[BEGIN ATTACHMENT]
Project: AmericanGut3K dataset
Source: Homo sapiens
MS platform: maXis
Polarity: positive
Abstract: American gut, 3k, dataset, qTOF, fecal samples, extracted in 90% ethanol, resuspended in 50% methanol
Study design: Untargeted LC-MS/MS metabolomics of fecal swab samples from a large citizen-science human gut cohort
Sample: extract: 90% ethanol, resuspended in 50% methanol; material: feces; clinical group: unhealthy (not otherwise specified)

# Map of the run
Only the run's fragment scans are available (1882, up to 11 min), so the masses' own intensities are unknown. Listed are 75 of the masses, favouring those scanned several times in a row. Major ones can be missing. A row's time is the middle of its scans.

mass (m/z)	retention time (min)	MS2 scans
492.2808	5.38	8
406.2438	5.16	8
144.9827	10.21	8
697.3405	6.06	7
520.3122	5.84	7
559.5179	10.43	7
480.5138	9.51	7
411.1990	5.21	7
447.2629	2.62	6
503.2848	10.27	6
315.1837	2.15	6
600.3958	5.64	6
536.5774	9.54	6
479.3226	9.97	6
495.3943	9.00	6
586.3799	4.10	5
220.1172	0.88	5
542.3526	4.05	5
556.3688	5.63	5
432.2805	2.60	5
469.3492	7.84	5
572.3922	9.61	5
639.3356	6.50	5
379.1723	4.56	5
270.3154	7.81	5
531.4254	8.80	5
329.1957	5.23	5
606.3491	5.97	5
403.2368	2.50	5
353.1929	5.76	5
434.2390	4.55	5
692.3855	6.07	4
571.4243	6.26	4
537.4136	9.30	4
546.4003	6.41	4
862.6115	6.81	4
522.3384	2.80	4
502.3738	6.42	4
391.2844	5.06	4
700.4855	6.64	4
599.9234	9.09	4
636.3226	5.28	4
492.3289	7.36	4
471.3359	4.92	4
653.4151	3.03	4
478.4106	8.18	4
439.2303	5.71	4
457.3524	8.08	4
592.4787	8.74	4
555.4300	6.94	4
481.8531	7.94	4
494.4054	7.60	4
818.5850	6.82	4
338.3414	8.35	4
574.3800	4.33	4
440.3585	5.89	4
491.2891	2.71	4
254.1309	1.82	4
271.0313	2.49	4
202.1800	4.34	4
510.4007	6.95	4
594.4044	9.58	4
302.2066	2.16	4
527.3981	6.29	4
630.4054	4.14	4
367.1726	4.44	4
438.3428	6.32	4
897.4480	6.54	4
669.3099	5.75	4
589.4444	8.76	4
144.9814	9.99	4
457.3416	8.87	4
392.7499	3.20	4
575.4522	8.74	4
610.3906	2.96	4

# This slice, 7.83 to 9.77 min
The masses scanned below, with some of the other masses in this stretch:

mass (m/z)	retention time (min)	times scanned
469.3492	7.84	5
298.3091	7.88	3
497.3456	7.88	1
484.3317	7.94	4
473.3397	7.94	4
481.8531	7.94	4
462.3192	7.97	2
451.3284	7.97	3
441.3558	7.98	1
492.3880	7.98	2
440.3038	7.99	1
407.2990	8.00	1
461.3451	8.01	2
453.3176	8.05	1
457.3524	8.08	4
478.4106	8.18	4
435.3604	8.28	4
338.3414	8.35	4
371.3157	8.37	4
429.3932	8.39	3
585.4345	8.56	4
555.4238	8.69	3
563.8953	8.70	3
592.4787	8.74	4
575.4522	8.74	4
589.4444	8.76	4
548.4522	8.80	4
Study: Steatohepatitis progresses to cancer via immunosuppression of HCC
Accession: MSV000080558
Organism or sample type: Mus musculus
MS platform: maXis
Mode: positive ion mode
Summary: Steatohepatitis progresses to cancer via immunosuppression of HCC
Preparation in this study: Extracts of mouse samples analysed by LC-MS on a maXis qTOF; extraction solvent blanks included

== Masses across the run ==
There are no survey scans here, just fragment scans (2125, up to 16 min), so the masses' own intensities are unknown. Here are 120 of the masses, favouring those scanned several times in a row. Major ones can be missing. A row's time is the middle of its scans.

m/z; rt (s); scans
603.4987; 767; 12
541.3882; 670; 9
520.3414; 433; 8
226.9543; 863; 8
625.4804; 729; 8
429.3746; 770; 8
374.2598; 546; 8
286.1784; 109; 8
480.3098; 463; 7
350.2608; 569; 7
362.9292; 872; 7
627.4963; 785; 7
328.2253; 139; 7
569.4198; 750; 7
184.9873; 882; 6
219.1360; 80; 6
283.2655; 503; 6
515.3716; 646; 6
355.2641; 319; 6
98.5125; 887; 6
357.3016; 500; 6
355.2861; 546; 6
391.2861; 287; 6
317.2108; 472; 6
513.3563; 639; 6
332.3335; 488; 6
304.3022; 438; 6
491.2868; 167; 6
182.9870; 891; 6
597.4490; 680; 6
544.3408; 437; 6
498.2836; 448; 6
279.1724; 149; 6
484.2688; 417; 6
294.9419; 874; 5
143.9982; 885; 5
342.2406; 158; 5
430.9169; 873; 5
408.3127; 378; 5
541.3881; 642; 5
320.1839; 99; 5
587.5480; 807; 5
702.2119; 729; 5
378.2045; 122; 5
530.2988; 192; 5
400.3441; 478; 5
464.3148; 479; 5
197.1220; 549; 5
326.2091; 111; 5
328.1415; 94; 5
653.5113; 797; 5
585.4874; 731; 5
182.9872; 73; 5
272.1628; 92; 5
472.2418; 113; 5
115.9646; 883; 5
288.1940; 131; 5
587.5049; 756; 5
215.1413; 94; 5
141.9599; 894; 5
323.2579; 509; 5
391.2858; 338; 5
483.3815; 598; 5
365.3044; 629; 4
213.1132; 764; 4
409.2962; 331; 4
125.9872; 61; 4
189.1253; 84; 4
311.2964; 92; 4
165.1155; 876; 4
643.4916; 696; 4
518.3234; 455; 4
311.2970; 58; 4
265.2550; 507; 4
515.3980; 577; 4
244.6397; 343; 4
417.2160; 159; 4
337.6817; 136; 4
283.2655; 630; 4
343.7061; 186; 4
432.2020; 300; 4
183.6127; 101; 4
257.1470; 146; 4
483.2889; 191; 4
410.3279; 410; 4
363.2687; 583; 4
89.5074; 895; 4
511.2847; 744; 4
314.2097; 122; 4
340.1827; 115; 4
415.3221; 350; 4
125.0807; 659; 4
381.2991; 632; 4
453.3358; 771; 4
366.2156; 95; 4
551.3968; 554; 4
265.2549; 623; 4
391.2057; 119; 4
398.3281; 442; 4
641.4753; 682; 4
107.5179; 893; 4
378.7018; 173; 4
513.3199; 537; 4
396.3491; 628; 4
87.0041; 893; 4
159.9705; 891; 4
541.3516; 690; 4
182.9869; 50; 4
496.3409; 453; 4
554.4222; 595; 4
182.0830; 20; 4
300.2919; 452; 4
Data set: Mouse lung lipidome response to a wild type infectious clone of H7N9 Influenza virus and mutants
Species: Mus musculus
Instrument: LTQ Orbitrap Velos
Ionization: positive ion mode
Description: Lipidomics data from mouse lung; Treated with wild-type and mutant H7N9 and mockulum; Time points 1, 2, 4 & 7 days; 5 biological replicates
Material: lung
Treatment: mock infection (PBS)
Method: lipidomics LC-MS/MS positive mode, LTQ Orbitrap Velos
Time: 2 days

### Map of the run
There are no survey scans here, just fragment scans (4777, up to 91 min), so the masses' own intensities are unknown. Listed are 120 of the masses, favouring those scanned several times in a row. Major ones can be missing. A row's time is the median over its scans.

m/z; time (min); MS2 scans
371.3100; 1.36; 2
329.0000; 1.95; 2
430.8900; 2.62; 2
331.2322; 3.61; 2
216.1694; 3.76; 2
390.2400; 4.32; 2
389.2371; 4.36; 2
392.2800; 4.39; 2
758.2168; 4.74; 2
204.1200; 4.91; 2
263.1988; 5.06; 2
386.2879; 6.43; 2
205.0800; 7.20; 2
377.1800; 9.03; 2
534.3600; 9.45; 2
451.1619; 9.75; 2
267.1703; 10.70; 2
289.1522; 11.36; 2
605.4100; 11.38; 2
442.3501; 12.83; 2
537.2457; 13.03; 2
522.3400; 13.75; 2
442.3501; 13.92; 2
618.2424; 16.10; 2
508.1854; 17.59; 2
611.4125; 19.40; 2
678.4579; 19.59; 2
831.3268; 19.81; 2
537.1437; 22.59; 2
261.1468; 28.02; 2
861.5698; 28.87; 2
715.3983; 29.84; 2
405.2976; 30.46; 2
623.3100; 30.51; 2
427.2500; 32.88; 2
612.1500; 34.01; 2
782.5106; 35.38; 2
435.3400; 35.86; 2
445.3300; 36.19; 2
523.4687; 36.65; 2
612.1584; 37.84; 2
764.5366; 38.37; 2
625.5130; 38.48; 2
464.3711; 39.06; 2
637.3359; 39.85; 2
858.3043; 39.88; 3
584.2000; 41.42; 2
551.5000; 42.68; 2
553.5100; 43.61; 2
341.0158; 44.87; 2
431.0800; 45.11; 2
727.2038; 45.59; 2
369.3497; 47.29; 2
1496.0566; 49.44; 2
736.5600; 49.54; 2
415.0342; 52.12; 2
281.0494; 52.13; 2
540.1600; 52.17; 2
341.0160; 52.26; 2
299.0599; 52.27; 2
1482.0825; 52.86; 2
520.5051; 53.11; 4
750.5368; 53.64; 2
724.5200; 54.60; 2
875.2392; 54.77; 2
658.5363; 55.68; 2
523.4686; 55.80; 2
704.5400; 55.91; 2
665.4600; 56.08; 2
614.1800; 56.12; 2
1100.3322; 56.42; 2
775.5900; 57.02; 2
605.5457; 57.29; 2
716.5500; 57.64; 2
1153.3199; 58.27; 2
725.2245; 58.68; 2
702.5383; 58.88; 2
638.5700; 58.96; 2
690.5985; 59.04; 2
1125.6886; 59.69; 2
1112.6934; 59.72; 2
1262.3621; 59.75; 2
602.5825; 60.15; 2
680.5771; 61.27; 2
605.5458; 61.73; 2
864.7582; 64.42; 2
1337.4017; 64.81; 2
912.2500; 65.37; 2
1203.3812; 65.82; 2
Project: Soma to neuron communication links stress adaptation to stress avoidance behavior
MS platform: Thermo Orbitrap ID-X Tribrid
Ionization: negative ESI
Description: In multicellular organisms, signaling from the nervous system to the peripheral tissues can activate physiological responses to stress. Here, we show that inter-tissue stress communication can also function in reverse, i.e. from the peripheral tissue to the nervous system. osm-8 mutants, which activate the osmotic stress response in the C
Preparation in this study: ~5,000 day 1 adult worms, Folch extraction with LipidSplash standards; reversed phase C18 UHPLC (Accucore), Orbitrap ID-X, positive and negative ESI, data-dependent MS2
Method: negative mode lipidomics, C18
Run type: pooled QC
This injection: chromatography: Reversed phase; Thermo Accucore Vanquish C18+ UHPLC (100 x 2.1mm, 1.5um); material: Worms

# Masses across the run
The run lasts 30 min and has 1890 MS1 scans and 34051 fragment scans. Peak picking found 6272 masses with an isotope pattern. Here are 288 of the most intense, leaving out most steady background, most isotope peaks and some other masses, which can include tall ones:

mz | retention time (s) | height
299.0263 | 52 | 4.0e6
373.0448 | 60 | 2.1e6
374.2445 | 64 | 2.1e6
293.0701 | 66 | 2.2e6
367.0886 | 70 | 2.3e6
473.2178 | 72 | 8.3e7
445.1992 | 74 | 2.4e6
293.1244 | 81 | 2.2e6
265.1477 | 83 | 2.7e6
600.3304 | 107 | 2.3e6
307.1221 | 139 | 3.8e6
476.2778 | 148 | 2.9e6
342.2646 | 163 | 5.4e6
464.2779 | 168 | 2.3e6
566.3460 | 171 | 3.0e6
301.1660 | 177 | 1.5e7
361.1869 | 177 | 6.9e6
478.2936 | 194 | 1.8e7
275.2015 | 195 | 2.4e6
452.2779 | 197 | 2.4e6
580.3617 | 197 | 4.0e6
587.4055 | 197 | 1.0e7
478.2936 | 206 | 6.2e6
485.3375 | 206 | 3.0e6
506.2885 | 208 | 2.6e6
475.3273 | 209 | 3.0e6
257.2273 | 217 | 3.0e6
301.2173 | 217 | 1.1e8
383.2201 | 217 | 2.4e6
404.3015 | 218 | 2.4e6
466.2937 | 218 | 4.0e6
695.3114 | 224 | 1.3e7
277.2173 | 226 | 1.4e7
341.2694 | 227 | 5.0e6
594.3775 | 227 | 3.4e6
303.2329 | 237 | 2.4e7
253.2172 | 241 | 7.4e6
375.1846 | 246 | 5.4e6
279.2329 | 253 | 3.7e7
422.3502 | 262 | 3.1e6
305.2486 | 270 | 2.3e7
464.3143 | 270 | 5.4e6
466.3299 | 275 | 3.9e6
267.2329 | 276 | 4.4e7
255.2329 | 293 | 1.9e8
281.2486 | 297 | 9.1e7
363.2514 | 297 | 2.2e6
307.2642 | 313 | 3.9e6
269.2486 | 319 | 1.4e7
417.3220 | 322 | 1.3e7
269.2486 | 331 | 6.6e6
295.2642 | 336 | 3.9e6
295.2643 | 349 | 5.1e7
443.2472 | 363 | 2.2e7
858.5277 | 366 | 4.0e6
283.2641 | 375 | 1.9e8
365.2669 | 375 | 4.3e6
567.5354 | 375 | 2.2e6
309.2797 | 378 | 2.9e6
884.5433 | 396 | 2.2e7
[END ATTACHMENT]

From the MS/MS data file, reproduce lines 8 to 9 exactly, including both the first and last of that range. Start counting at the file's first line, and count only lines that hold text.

# Map of the run
Only the run's fragment scans are available (1882, up to 11 min), so the masses' own intensities are unknown. Listed are 75 of the masses, favouring those scanned several times in a row. Major ones can be missing. A row's time is the middle of its scans.